How we setting our work

The ship design process may be broken down broadly into two stages: Conceptual and/or preliminary design and detailed or tender or contract design. The preliminary design process will normally take the form of a techno-economic appraisal, using a fundamental engineering economy approach. The ship owner's operational requirements need to be established during preliminary designing, which then allows the development of a basic specification such as deadweight, speed, range, capacity, stability, and freeboard. The principal materials used in the construction of the main components of a ship or marine structure, including steels, aluminum alloys and composites, the effects of corrosion, corrosion control, and antifouling. It outlines typical examples of ship structure, shipyard layout and shipbuilding process is given, together with a description of the links between the design, drawing and manufacturing process. Most design problems may be formulated as follows: determine a set of design variables (e.g. number of ships, individual ship size and speed in fleet optimization; main dimensions and interior subdivision of ship; scantlings of a construction; characteristic values of pipes and pumps in a pipe net) subject to certain relations between and restrictions of these variables (e.g. by physical, technical, legal, economical laws). If more than one combination of design variables satisfies all these conditions, we would like to determine that combination of design variables which optimizes some measure of merit (e.g. weight, cost, or yield).

All our yachts comply with IMO ( International Maritime Organization ) and Marpol ( Prevention Maritime Pollution ) regulations.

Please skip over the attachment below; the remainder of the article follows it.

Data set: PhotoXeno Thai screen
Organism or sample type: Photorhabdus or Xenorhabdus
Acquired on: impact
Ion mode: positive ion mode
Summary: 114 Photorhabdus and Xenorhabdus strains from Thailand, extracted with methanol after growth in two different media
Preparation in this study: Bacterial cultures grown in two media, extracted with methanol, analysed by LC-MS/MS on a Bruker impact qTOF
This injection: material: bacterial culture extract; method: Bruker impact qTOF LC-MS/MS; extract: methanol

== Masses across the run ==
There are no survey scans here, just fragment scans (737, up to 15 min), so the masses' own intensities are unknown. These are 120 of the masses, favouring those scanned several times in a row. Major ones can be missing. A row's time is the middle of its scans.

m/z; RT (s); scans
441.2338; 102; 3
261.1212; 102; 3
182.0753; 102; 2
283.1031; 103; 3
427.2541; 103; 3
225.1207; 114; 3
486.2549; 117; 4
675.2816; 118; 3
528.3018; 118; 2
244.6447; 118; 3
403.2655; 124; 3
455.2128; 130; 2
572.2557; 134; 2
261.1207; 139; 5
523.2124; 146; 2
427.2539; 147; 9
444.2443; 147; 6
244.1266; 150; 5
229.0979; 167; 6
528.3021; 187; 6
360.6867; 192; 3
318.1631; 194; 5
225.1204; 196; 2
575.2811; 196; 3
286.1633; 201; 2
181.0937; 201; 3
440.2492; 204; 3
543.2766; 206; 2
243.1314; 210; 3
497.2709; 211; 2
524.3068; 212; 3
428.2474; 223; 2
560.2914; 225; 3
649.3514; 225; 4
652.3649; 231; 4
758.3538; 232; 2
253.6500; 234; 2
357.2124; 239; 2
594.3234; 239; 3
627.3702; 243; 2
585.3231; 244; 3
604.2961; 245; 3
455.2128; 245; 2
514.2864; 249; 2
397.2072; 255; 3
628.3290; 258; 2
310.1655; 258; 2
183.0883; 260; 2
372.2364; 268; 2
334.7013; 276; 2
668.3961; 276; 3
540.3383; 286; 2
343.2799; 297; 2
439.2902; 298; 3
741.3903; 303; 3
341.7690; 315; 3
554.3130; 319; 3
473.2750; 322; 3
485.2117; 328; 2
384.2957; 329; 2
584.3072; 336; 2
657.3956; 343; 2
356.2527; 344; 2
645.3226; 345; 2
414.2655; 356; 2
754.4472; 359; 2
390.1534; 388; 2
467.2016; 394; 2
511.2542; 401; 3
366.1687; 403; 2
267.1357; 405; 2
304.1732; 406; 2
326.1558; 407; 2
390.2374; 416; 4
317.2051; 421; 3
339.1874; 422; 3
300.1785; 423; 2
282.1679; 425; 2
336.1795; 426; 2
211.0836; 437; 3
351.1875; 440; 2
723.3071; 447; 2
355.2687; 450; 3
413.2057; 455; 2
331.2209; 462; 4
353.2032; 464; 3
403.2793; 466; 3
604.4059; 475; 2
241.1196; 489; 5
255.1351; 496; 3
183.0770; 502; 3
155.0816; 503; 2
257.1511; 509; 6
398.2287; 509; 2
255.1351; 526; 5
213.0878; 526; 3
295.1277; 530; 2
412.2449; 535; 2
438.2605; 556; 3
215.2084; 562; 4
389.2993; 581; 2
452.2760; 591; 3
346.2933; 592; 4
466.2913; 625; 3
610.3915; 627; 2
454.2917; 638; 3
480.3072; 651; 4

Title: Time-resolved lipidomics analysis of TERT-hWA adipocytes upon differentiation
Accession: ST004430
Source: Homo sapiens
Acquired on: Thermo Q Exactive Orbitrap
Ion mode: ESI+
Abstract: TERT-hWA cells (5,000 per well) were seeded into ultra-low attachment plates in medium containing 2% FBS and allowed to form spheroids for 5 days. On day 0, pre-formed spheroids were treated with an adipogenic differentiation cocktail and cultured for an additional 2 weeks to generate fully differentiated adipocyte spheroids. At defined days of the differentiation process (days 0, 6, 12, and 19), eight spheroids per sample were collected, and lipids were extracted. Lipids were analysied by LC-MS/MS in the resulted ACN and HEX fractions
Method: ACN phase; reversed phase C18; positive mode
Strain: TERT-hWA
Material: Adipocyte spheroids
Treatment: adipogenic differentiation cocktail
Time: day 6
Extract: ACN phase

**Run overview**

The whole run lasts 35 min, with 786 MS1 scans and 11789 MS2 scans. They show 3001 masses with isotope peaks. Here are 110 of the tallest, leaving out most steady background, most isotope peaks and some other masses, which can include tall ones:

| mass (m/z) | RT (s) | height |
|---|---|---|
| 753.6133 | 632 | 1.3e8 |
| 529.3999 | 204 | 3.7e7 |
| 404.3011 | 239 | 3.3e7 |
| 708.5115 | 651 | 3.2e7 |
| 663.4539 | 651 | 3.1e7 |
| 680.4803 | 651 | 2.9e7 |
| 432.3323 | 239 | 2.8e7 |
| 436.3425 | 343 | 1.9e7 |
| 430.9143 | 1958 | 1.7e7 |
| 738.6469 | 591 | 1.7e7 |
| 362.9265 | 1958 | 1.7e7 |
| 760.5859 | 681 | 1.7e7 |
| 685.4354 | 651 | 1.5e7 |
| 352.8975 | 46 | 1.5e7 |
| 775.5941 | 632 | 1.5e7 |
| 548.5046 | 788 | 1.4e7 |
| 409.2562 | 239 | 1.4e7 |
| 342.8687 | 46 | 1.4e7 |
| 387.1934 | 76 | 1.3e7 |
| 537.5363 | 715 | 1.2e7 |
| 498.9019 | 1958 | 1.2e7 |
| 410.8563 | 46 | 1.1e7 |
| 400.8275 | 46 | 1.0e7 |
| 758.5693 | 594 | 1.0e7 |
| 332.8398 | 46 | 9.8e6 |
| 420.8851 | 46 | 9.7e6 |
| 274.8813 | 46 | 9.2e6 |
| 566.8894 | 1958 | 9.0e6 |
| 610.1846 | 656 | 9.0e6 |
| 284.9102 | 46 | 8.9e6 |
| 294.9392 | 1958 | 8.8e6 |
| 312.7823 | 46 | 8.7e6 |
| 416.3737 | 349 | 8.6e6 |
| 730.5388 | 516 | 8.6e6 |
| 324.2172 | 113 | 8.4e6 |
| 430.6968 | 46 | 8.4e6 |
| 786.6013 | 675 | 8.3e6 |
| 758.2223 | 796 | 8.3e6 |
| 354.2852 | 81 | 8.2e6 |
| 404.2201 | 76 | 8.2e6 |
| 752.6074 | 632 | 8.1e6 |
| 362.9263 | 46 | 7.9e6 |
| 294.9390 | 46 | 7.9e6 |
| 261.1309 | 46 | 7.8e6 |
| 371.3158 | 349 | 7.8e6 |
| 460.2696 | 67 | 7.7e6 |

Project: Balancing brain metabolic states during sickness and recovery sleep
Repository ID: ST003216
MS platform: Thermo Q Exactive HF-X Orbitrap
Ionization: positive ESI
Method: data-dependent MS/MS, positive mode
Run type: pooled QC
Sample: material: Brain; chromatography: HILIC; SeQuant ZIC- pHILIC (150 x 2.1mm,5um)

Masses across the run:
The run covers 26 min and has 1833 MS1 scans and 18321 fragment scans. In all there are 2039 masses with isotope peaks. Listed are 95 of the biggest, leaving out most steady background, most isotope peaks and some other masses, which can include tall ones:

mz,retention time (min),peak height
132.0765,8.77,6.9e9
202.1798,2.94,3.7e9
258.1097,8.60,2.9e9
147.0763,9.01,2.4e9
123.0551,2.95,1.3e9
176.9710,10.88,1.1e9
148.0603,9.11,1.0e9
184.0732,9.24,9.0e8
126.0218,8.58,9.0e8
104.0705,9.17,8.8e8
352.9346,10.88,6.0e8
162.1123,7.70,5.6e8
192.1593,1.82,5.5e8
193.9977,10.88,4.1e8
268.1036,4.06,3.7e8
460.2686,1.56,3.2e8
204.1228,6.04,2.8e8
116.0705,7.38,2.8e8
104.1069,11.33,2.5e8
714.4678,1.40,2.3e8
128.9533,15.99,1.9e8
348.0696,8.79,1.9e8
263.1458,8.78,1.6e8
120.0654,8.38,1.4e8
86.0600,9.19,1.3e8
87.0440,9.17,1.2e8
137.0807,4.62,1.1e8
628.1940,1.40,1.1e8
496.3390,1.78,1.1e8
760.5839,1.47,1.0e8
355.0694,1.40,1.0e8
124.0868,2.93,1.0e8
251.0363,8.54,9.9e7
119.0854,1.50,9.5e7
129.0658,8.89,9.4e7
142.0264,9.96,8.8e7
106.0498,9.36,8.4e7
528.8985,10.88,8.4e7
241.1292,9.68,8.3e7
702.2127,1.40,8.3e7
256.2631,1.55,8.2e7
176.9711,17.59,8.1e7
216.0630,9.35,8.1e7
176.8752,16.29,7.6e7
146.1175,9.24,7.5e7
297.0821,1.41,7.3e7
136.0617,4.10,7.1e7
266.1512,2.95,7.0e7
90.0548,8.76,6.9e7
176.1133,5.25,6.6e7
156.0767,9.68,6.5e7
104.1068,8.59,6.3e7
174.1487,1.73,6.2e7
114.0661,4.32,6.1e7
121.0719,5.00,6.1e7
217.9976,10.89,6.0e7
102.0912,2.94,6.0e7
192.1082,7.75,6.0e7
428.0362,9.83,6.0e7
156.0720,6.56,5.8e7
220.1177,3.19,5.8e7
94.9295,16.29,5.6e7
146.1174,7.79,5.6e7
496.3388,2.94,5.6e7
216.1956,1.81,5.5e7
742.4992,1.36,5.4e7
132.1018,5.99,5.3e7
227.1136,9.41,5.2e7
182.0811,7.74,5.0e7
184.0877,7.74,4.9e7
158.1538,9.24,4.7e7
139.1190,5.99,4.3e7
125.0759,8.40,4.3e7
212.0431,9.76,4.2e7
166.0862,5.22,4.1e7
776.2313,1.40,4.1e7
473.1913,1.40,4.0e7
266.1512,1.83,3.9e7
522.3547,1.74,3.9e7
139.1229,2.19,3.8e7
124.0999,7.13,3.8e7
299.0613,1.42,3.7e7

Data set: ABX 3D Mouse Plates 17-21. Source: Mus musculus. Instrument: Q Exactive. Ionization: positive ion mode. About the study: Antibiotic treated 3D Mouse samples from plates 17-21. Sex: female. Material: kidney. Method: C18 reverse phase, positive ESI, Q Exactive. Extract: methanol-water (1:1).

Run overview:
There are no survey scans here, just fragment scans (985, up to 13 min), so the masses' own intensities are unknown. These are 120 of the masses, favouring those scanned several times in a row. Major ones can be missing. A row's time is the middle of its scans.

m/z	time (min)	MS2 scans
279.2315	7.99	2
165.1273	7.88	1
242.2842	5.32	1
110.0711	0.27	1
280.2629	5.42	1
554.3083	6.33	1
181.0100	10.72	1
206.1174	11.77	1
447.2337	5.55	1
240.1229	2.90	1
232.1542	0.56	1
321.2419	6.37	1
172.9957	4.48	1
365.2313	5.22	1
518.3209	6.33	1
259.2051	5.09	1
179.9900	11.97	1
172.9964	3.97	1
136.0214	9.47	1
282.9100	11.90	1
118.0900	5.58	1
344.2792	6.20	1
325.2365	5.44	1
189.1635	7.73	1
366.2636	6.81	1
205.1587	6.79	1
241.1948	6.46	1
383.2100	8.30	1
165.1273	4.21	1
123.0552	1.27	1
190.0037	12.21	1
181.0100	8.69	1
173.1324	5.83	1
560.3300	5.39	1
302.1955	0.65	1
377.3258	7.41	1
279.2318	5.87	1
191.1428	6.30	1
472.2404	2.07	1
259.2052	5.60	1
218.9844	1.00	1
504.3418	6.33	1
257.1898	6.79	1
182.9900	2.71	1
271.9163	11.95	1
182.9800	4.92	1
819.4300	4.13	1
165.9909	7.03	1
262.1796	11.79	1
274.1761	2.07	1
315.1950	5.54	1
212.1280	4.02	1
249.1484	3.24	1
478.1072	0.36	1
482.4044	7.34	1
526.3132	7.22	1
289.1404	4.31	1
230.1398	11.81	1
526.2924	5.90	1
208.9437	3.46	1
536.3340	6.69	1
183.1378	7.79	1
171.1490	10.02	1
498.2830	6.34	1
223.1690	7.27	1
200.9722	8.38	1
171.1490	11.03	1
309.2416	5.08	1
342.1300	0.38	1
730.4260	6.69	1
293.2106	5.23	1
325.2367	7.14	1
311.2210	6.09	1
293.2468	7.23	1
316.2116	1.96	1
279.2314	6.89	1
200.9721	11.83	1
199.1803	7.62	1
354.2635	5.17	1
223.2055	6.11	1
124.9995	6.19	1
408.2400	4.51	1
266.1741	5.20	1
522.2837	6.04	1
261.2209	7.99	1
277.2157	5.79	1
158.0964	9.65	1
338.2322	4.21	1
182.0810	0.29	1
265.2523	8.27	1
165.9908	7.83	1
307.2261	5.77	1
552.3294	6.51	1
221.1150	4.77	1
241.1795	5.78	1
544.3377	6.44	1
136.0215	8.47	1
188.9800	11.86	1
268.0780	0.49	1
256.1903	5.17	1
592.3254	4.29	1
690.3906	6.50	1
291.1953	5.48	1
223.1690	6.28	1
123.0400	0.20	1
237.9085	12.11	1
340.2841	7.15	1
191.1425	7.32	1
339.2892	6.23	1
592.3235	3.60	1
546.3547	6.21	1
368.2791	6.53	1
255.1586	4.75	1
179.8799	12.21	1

The safety practices employed in the marine industry, outlines the role of regulatory bodies, and describes typical safety assessment techniques, together with a description of formal safety assessment (FSA). The control of safety in seaborne transport is primarily based on the rules (conventions and resolutions) given by the United Nations agency the International Maritime Organization (IMO). Safety is regulated on the basis of different legal sources, the key ones of which include: international laws and regulations (UN Law of the Seas and European Union Directive); national laws and regulation; case law (court rulings); national territorial zones; IMO conventions and resolution; classification construction rules; and Port State control MOU guideline. The primary actors that have an impact on safety include flag and port state control (Maritime Directorate), International Maritime Organization (IMO), classification societies, insurance companies, and charterer or cargo owner. Classification societies are independent bodies that set standards for the design, maintenance and repair of ships. There are more than 50 ship classification organizations worldwide. The 10 major classification societies that claim to class some 94% of all commercial tonnage involved in international trade worldwide are the members of the International Association of Classification Societies (IACS). Furthermore a description of the safety management of ship stability and relevant operational requirements is included, providing examples of practical applications.